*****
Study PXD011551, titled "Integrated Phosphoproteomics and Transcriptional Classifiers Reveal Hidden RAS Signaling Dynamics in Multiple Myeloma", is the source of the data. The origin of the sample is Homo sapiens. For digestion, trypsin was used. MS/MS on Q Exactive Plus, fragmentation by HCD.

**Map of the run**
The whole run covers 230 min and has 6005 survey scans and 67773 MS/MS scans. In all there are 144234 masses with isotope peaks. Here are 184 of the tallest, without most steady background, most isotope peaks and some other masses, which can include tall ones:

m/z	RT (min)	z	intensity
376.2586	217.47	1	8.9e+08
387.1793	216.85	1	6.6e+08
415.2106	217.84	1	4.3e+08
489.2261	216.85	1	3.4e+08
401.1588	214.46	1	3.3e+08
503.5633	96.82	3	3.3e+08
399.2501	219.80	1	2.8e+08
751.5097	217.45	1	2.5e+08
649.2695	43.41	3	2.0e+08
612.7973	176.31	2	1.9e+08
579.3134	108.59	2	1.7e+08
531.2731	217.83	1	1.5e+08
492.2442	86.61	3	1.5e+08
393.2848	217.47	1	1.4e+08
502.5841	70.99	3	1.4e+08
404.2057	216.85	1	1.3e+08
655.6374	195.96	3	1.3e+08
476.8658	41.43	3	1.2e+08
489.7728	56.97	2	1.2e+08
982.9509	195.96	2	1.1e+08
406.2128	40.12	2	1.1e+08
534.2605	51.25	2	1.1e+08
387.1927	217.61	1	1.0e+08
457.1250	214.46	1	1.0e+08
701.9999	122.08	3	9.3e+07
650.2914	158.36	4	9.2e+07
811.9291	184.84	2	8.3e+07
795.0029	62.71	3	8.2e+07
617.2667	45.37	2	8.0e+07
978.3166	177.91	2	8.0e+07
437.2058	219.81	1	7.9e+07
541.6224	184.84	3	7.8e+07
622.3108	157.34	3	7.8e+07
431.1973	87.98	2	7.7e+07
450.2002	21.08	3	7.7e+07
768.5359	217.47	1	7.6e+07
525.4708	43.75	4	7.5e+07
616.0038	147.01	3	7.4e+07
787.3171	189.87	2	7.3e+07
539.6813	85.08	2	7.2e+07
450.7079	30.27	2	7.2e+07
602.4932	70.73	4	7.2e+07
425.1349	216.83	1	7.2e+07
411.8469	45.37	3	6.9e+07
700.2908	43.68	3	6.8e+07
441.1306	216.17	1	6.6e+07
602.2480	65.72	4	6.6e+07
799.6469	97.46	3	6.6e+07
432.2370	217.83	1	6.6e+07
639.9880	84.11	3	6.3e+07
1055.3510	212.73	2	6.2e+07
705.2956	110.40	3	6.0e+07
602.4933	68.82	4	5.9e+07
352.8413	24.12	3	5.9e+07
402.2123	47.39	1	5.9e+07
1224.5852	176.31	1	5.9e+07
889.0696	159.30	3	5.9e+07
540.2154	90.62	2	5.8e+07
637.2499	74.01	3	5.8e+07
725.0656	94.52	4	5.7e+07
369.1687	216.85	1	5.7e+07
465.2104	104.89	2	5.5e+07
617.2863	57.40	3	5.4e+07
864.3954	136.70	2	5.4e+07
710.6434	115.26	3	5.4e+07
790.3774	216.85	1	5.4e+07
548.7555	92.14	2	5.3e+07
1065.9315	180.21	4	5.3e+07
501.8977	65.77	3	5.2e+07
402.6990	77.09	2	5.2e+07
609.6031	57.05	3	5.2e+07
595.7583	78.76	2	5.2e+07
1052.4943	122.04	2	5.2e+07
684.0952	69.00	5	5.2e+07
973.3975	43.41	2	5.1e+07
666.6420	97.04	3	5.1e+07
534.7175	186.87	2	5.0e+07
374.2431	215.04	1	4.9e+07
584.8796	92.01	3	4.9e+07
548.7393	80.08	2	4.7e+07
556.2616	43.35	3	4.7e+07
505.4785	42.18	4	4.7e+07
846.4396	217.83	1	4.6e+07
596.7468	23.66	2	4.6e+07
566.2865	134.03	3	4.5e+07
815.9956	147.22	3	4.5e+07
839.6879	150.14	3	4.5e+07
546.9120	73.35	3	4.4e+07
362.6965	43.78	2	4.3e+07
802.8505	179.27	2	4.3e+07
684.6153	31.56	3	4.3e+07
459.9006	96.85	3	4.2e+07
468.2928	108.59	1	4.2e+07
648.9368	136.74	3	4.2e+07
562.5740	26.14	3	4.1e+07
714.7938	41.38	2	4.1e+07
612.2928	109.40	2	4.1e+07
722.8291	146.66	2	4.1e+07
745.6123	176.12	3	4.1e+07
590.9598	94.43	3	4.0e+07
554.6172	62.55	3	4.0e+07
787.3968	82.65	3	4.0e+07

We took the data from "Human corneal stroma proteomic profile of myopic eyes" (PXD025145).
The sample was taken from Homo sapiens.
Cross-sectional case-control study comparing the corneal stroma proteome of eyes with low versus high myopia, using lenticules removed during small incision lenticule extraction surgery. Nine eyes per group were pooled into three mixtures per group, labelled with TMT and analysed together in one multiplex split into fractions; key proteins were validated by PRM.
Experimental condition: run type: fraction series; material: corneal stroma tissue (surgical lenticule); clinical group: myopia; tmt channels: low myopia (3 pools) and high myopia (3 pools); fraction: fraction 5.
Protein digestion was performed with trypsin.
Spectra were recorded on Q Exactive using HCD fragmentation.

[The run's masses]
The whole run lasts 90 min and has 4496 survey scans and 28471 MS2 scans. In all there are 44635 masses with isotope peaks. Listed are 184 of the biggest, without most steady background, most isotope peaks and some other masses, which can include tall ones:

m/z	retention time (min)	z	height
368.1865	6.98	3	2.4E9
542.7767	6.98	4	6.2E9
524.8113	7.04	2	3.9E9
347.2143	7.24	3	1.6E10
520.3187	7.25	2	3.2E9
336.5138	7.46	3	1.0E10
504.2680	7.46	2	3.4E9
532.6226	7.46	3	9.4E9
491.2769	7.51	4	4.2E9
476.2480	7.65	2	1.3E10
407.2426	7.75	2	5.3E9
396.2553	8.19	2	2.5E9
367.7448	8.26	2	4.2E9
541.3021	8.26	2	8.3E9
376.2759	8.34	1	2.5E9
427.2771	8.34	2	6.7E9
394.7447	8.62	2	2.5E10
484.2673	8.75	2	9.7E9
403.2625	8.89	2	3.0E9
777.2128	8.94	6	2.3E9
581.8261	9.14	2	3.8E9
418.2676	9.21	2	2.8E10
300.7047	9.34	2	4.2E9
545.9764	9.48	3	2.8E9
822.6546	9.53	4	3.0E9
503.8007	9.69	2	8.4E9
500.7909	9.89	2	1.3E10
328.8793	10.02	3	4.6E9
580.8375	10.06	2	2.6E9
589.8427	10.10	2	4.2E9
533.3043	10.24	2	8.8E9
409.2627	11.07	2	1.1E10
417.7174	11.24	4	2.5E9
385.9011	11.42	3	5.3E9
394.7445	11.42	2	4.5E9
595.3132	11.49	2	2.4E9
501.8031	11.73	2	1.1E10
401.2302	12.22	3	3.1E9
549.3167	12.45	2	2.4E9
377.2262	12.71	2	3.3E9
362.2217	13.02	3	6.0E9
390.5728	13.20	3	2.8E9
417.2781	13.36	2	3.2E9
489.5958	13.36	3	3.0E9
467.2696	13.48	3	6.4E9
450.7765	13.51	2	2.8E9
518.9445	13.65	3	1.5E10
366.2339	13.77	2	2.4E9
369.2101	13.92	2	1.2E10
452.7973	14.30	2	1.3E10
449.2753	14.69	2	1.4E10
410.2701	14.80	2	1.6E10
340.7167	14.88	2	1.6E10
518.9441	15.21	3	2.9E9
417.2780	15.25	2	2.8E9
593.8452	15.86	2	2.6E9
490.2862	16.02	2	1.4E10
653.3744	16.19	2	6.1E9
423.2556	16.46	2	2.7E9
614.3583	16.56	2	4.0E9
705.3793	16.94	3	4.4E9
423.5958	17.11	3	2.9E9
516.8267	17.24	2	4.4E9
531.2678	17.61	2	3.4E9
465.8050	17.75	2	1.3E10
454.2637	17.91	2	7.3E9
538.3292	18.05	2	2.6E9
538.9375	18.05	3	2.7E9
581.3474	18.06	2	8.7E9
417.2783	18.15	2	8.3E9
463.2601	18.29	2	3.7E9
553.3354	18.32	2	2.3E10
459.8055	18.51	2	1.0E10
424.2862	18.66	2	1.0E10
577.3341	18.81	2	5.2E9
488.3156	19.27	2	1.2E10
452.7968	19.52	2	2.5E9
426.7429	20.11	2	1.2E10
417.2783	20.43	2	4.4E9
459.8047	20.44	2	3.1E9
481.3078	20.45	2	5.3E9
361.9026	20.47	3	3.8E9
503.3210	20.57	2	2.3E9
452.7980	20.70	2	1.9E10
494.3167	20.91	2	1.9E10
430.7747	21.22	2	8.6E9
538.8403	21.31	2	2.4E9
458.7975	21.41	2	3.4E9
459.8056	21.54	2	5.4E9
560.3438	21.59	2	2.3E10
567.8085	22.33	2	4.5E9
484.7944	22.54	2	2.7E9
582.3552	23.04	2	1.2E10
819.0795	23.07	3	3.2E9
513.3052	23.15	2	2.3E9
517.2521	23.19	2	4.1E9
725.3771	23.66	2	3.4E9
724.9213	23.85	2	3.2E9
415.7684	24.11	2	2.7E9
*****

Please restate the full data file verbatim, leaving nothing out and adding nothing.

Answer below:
Study PXD011551, titled "Integrated Phosphoproteomics and Transcriptional Classifiers Reveal Hidden RAS Signaling Dynamics in Multiple Myeloma", is the source of the data. The origin of the sample is Homo sapiens. For digestion, trypsin was used. MS/MS on Q Exactive Plus, fragmentation by HCD.

**Map of the run**
The whole run covers 230 min and has 6005 survey scans and 67773 MS/MS scans. In all there are 144234 masses with isotope peaks. Here are 184 of the tallest, without most steady background, most isotope peaks and some other masses, which can include tall ones:

m/z	RT (min)	z	intensity
376.2586	217.47	1	8.9e+08
387.1793	216.85	1	6.6e+08
415.2106	217.84	1	4.3e+08
489.2261	216.85	1	3.4e+08
401.1588	214.46	1	3.3e+08
503.5633	96.82	3	3.3e+08
399.2501	219.80	1	2.8e+08
751.5097	217.45	1	2.5e+08
649.2695	43.41	3	2.0e+08
612.7973	176.31	2	1.9e+08
579.3134	108.59	2	1.7e+08
531.2731	217.83	1	1.5e+08
492.2442	86.61	3	1.5e+08
393.2848	217.47	1	1.4e+08
502.5841	70.99	3	1.4e+08
404.2057	216.85	1	1.3e+08
655.6374	195.96	3	1.3e+08
476.8658	41.43	3	1.2e+08
489.7728	56.97	2	1.2e+08
982.9509	195.96	2	1.1e+08
406.2128	40.12	2	1.1e+08
534.2605	51.25	2	1.1e+08
387.1927	217.61	1	1.0e+08
457.1250	214.46	1	1.0e+08
701.9999	122.08	3	9.3e+07
650.2914	158.36	4	9.2e+07
811.9291	184.84	2	8.3e+07
795.0029	62.71	3	8.2e+07
617.2667	45.37	2	8.0e+07
978.3166	177.91	2	8.0e+07
437.2058	219.81	1	7.9e+07
541.6224	184.84	3	7.8e+07
622.3108	157.34	3	7.8e+07
431.1973	87.98	2	7.7e+07
450.2002	21.08	3	7.7e+07
768.5359	217.47	1	7.6e+07
525.4708	43.75	4	7.5e+07
616.0038	147.01	3	7.4e+07
787.3171	189.87	2	7.3e+07
539.6813	85.08	2	7.2e+07
450.7079	30.27	2	7.2e+07
602.4932	70.73	4	7.2e+07
425.1349	216.83	1	7.2e+07
411.8469	45.37	3	6.9e+07
700.2908	43.68	3	6.8e+07
441.1306	216.17	1	6.6e+07
602.2480	65.72	4	6.6e+07
799.6469	97.46	3	6.6e+07
432.2370	217.83	1	6.6e+07
639.9880	84.11	3	6.3e+07
1055.3510	212.73	2	6.2e+07
705.2956	110.40	3	6.0e+07
602.4933	68.82	4	5.9e+07
352.8413	24.12	3	5.9e+07
402.2123	47.39	1	5.9e+07
1224.5852	176.31	1	5.9e+07
889.0696	159.30	3	5.9e+07
540.2154	90.62	2	5.8e+07
637.2499	74.01	3	5.8e+07
725.0656	94.52	4	5.7e+07
369.1687	216.85	1	5.7e+07
465.2104	104.89	2	5.5e+07
617.2863	57.40	3	5.4e+07
864.3954	136.70	2	5.4e+07
710.6434	115.26	3	5.4e+07
790.3774	216.85	1	5.4e+07
548.7555	92.14	2	5.3e+07
1065.9315	180.21	4	5.3e+07
501.8977	65.77	3	5.2e+07
402.6990	77.09	2	5.2e+07
609.6031	57.05	3	5.2e+07
595.7583	78.76	2	5.2e+07
1052.4943	122.04	2	5.2e+07
684.0952	69.00	5	5.2e+07
973.3975	43.41	2	5.1e+07
666.6420	97.04	3	5.1e+07
534.7175	186.87	2	5.0e+07
374.2431	215.04	1	4.9e+07
584.8796	92.01	3	4.9e+07
548.7393	80.08	2	4.7e+07
556.2616	43.35	3	4.7e+07
505.4785	42.18	4	4.7e+07
846.4396	217.83	1	4.6e+07
596.7468	23.66	2	4.6e+07
566.2865	134.03	3	4.5e+07
815.9956	147.22	3	4.5e+07
839.6879	150.14	3	4.5e+07
546.9120	73.35	3	4.4e+07
362.6965	43.78	2	4.3e+07
802.8505	179.27	2	4.3e+07
684.6153	31.56	3	4.3e+07
459.9006	96.85	3	4.2e+07
468.2928	108.59	1	4.2e+07
648.9368	136.74	3	4.2e+07
562.5740	26.14	3	4.1e+07
714.7938	41.38	2	4.1e+07
612.2928	109.40	2	4.1e+07
722.8291	146.66	2	4.1e+07
745.6123	176.12	3	4.1e+07
590.9598	94.43	3	4.0e+07
554.6172	62.55	3	4.0e+07
787.3968	82.65	3	4.0e+07

We took the data from "Human corneal stroma proteomic profile of myopic eyes" (PXD025145).
The sample was taken from Homo sapiens.
Cross-sectional case-control study comparing the corneal stroma proteome of eyes with low versus high myopia, using lenticules removed during small incision lenticule extraction surgery. Nine eyes per group were pooled into three mixtures per group, labelled with TMT and analysed together in one multiplex split into fractions; key proteins were validated by PRM.
Experimental condition: run type: fraction series; material: corneal stroma tissue (surgical lenticule); clinical group: myopia; tmt channels: low myopia (3 pools) and high myopia (3 pools); fraction: fraction 5.
Protein digestion was performed with trypsin.
Spectra were recorded on Q Exactive using HCD fragmentation.

[The run's masses]
The whole run lasts 90 min and has 4496 survey scans and 28471 MS2 scans. In all there are 44635 masses with isotope peaks. Listed are 184 of the biggest, without most steady background, most isotope peaks and some other masses, which can include tall ones:

m/z	retention time (min)	z	height
368.1865	6.98	3	2.4E9
542.7767	6.98	4	6.2E9
524.8113	7.04	2	3.9E9
347.2143	7.24	3	1.6E10
520.3187	7.25	2	3.2E9
336.5138	7.46	3	1.0E10
504.2680	7.46	2	3.4E9
532.6226	7.46	3	9.4E9
491.2769	7.51	4	4.2E9
476.2480	7.65	2	1.3E10
407.2426	7.75	2	5.3E9
396.2553	8.19	2	2.5E9
367.7448	8.26	2	4.2E9
541.3021	8.26	2	8.3E9
376.2759	8.34	1	2.5E9
427.2771	8.34	2	6.7E9
394.7447	8.62	2	2.5E10
484.2673	8.75	2	9.7E9
403.2625	8.89	2	3.0E9
777.2128	8.94	6	2.3E9
581.8261	9.14	2	3.8E9
418.2676	9.21	2	2.8E10
300.7047	9.34	2	4.2E9
545.9764	9.48	3	2.8E9
822.6546	9.53	4	3.0E9
503.8007	9.69	2	8.4E9
500.7909	9.89	2	1.3E10
328.8793	10.02	3	4.6E9
580.8375	10.06	2	2.6E9
589.8427	10.10	2	4.2E9
533.3043	10.24	2	8.8E9
409.2627	11.07	2	1.1E10
417.7174	11.24	4	2.5E9
385.9011	11.42	3	5.3E9
394.7445	11.42	2	4.5E9
595.3132	11.49	2	2.4E9
501.8031	11.73	2	1.1E10
401.2302	12.22	3	3.1E9
549.3167	12.45	2	2.4E9
377.2262	12.71	2	3.3E9
362.2217	13.02	3	6.0E9
390.5728	13.20	3	2.8E9
417.2781	13.36	2	3.2E9
489.5958	13.36	3	3.0E9
467.2696	13.48	3	6.4E9
450.7765	13.51	2	2.8E9
518.9445	13.65	3	1.5E10
366.2339	13.77	2	2.4E9
369.2101	13.92	2	1.2E10
452.7973	14.30	2	1.3E10
449.2753	14.69	2	1.4E10
410.2701	14.80	2	1.6E10
340.7167	14.88	2	1.6E10
518.9441	15.21	3	2.9E9
417.2780	15.25	2	2.8E9
593.8452	15.86	2	2.6E9
490.2862	16.02	2	1.4E10
653.3744	16.19	2	6.1E9
423.2556	16.46	2	2.7E9
614.3583	16.56	2	4.0E9
705.3793	16.94	3	4.4E9
423.5958	17.11	3	2.9E9
516.8267	17.24	2	4.4E9
531.2678	17.61	2	3.4E9
465.8050	17.75	2	1.3E10
454.2637	17.91	2	7.3E9
538.3292	18.05	2	2.6E9
538.9375	18.05	3	2.7E9
581.3474	18.06	2	8.7E9
417.2783	18.15	2	8.3E9
463.2601	18.29	2	3.7E9
553.3354	18.32	2	2.3E10
459.8055	18.51	2	1.0E10
424.2862	18.66	2	1.0E10
577.3341	18.81	2	5.2E9
488.3156	19.27	2	1.2E10
452.7968	19.52	2	2.5E9
426.7429	20.11	2	1.2E10
417.2783	20.43	2	4.4E9
459.8047	20.44	2	3.1E9
481.3078	20.45	2	5.3E9
361.9026	20.47	3	3.8E9
503.3210	20.57	2	2.3E9
452.7980	20.70	2	1.9E10
494.3167	20.91	2	1.9E10
430.7747	21.22	2	8.6E9
538.8403	21.31	2	2.4E9
458.7975	21.41	2	3.4E9
459.8056	21.54	2	5.4E9
560.3438	21.59	2	2.3E10
567.8085	22.33	2	4.5E9
484.7944	22.54	2	2.7E9
582.3552	23.04	2	1.2E10
819.0795	23.07	3	3.2E9
513.3052	23.15	2	2.3E9
517.2521	23.19	2	4.1E9
725.3771	23.66	2	3.4E9
724.9213	23.85	2	3.2E9
415.7684	24.11	2	2.7E9